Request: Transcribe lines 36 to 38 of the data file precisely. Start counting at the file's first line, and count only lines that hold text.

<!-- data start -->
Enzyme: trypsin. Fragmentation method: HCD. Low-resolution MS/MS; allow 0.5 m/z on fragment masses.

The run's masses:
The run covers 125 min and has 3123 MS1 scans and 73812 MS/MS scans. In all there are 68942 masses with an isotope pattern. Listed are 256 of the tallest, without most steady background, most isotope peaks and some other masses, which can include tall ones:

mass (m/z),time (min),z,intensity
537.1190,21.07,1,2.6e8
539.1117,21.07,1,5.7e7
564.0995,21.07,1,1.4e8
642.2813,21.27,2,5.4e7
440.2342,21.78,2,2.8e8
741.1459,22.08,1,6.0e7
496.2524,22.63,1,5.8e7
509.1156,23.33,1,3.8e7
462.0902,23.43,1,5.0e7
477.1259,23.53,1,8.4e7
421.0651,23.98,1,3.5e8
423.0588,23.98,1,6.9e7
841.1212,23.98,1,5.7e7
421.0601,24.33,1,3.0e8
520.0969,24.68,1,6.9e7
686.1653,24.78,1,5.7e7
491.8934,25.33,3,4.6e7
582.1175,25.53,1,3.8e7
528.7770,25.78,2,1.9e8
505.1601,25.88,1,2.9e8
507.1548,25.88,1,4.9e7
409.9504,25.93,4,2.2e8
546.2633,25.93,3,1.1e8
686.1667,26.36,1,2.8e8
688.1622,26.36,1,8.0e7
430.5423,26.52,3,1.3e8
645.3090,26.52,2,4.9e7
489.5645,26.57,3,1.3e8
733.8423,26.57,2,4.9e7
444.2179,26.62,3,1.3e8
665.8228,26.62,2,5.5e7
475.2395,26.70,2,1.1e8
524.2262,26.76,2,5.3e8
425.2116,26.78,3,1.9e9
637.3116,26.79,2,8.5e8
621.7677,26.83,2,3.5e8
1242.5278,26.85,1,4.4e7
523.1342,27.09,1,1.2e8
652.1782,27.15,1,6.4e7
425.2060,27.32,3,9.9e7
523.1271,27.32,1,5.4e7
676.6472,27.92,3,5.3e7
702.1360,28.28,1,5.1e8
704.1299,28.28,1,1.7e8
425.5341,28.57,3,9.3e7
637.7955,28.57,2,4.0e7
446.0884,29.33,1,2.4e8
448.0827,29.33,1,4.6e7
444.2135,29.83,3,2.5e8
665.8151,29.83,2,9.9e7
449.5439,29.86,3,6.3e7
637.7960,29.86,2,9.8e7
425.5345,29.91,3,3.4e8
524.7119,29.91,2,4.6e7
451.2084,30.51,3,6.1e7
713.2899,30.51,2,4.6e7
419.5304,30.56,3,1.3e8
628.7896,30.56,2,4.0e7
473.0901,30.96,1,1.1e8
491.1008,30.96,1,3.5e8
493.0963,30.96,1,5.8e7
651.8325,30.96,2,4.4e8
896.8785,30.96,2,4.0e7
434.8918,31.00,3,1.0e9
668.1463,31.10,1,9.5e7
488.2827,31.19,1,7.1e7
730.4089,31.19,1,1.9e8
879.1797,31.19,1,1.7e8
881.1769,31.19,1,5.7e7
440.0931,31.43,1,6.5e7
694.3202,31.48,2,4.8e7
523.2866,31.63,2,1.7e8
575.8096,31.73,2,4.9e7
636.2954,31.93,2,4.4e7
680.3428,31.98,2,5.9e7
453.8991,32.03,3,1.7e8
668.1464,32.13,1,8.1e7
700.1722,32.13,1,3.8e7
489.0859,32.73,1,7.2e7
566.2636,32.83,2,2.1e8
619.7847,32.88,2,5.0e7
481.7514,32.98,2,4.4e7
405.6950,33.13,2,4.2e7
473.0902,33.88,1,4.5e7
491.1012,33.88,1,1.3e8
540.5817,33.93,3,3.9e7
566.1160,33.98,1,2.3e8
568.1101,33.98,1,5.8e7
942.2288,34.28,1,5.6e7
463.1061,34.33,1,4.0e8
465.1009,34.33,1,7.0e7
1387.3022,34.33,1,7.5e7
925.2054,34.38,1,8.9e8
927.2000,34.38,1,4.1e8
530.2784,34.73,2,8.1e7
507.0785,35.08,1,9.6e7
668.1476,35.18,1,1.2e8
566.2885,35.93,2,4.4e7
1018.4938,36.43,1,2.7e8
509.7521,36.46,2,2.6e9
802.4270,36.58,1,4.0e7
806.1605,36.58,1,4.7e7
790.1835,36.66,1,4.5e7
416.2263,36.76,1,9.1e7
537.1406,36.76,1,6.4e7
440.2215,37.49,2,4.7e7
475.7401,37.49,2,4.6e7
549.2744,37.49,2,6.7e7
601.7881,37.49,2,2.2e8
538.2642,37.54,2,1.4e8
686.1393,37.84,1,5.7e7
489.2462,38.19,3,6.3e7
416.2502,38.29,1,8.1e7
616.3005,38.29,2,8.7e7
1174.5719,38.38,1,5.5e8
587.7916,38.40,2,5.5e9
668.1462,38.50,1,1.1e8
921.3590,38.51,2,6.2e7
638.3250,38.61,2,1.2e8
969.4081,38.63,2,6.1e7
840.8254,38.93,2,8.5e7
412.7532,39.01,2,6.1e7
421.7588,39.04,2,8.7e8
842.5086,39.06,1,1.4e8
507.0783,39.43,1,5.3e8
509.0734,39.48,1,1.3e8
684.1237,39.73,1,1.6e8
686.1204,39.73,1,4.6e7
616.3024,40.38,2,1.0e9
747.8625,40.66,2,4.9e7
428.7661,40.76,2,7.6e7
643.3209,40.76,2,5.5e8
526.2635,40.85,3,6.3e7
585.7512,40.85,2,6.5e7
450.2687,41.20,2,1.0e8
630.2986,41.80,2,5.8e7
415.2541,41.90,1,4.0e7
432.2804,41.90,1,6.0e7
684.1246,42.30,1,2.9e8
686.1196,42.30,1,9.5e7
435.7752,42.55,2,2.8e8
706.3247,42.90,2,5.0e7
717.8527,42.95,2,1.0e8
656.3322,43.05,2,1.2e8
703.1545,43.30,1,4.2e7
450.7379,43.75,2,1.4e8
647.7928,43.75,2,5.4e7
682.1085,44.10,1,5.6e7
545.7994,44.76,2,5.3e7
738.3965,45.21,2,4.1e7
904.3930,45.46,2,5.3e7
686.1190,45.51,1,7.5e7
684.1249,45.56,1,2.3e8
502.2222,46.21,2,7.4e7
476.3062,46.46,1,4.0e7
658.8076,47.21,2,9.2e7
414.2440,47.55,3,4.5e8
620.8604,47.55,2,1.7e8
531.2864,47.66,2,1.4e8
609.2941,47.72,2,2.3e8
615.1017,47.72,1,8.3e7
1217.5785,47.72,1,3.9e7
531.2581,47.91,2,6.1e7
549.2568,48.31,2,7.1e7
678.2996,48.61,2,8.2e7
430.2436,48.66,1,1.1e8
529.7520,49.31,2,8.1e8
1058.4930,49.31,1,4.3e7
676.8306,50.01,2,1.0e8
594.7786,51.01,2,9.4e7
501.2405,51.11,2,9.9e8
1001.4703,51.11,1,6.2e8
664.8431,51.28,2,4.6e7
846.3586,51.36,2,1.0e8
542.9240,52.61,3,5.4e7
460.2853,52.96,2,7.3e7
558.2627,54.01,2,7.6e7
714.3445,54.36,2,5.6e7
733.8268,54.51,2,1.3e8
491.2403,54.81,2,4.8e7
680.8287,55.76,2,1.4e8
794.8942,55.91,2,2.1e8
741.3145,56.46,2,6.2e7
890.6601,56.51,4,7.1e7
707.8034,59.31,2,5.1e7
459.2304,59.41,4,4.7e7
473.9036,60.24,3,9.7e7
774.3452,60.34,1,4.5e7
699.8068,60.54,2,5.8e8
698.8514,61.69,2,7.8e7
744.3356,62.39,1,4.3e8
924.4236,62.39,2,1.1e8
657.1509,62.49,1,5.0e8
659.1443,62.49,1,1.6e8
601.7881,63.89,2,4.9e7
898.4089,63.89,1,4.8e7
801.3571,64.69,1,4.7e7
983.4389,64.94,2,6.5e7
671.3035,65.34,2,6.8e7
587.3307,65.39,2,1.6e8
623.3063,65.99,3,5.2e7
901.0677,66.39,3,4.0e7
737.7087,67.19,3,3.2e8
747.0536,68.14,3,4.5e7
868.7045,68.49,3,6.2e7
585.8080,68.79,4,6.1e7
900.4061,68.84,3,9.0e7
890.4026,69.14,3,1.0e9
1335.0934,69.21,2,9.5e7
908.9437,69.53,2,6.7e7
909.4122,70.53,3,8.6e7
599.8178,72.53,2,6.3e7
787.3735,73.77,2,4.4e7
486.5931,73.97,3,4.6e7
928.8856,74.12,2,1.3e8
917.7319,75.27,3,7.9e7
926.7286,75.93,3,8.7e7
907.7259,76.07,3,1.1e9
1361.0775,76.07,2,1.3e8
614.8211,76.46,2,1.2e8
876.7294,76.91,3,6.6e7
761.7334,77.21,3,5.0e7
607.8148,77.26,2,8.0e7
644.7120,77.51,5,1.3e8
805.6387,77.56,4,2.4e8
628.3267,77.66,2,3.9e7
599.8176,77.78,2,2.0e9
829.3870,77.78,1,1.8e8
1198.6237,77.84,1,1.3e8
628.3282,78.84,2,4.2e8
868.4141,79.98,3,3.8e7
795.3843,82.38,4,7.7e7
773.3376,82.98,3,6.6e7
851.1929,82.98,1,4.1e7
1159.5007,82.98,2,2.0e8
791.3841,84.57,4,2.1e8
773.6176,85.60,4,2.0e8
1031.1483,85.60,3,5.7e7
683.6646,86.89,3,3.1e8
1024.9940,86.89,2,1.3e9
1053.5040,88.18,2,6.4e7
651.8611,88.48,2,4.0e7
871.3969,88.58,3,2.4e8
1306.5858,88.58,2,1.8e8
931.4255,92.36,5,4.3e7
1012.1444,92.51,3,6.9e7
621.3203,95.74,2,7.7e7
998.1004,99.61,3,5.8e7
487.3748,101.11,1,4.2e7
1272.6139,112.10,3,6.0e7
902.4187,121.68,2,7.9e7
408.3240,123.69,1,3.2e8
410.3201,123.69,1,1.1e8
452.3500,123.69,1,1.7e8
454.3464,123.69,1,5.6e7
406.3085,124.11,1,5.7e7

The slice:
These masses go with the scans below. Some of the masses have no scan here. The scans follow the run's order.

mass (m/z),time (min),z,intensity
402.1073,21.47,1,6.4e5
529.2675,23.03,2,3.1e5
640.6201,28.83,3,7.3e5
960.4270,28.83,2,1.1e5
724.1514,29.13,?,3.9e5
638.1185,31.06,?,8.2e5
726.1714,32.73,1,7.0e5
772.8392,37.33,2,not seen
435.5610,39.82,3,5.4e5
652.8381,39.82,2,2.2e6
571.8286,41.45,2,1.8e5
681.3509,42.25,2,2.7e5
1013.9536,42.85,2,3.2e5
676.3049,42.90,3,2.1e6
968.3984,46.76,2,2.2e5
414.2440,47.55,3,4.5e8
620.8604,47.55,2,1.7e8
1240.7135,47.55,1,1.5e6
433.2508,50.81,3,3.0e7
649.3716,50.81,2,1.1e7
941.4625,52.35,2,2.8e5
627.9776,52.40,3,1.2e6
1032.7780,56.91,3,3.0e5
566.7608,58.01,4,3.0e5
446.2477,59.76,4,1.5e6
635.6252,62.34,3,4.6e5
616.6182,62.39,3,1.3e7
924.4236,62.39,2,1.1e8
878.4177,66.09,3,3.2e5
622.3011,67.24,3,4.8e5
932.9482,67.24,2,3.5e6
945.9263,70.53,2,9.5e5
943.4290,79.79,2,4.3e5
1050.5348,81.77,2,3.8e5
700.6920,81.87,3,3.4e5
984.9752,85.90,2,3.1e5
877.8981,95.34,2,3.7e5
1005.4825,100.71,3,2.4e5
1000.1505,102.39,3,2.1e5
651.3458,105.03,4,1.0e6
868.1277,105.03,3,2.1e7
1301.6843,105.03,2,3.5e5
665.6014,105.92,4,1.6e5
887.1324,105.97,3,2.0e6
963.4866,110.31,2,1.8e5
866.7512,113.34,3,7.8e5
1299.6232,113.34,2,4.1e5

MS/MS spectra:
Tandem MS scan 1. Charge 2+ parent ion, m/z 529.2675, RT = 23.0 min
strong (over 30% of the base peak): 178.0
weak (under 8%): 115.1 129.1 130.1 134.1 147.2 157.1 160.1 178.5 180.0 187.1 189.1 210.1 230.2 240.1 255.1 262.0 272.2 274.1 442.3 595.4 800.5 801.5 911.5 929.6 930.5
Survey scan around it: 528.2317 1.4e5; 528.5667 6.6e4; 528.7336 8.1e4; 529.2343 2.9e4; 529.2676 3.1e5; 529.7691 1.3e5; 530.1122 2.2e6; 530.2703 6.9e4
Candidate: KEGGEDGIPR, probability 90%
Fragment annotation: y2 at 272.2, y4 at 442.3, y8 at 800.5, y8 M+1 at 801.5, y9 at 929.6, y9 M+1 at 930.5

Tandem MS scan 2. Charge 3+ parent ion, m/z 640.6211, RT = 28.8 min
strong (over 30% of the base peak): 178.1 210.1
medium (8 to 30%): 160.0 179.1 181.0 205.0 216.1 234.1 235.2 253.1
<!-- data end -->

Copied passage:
475.2395,26.70,2,1.1e8
524.2262,26.76,2,5.3e8
425.2116,26.78,3,1.9e9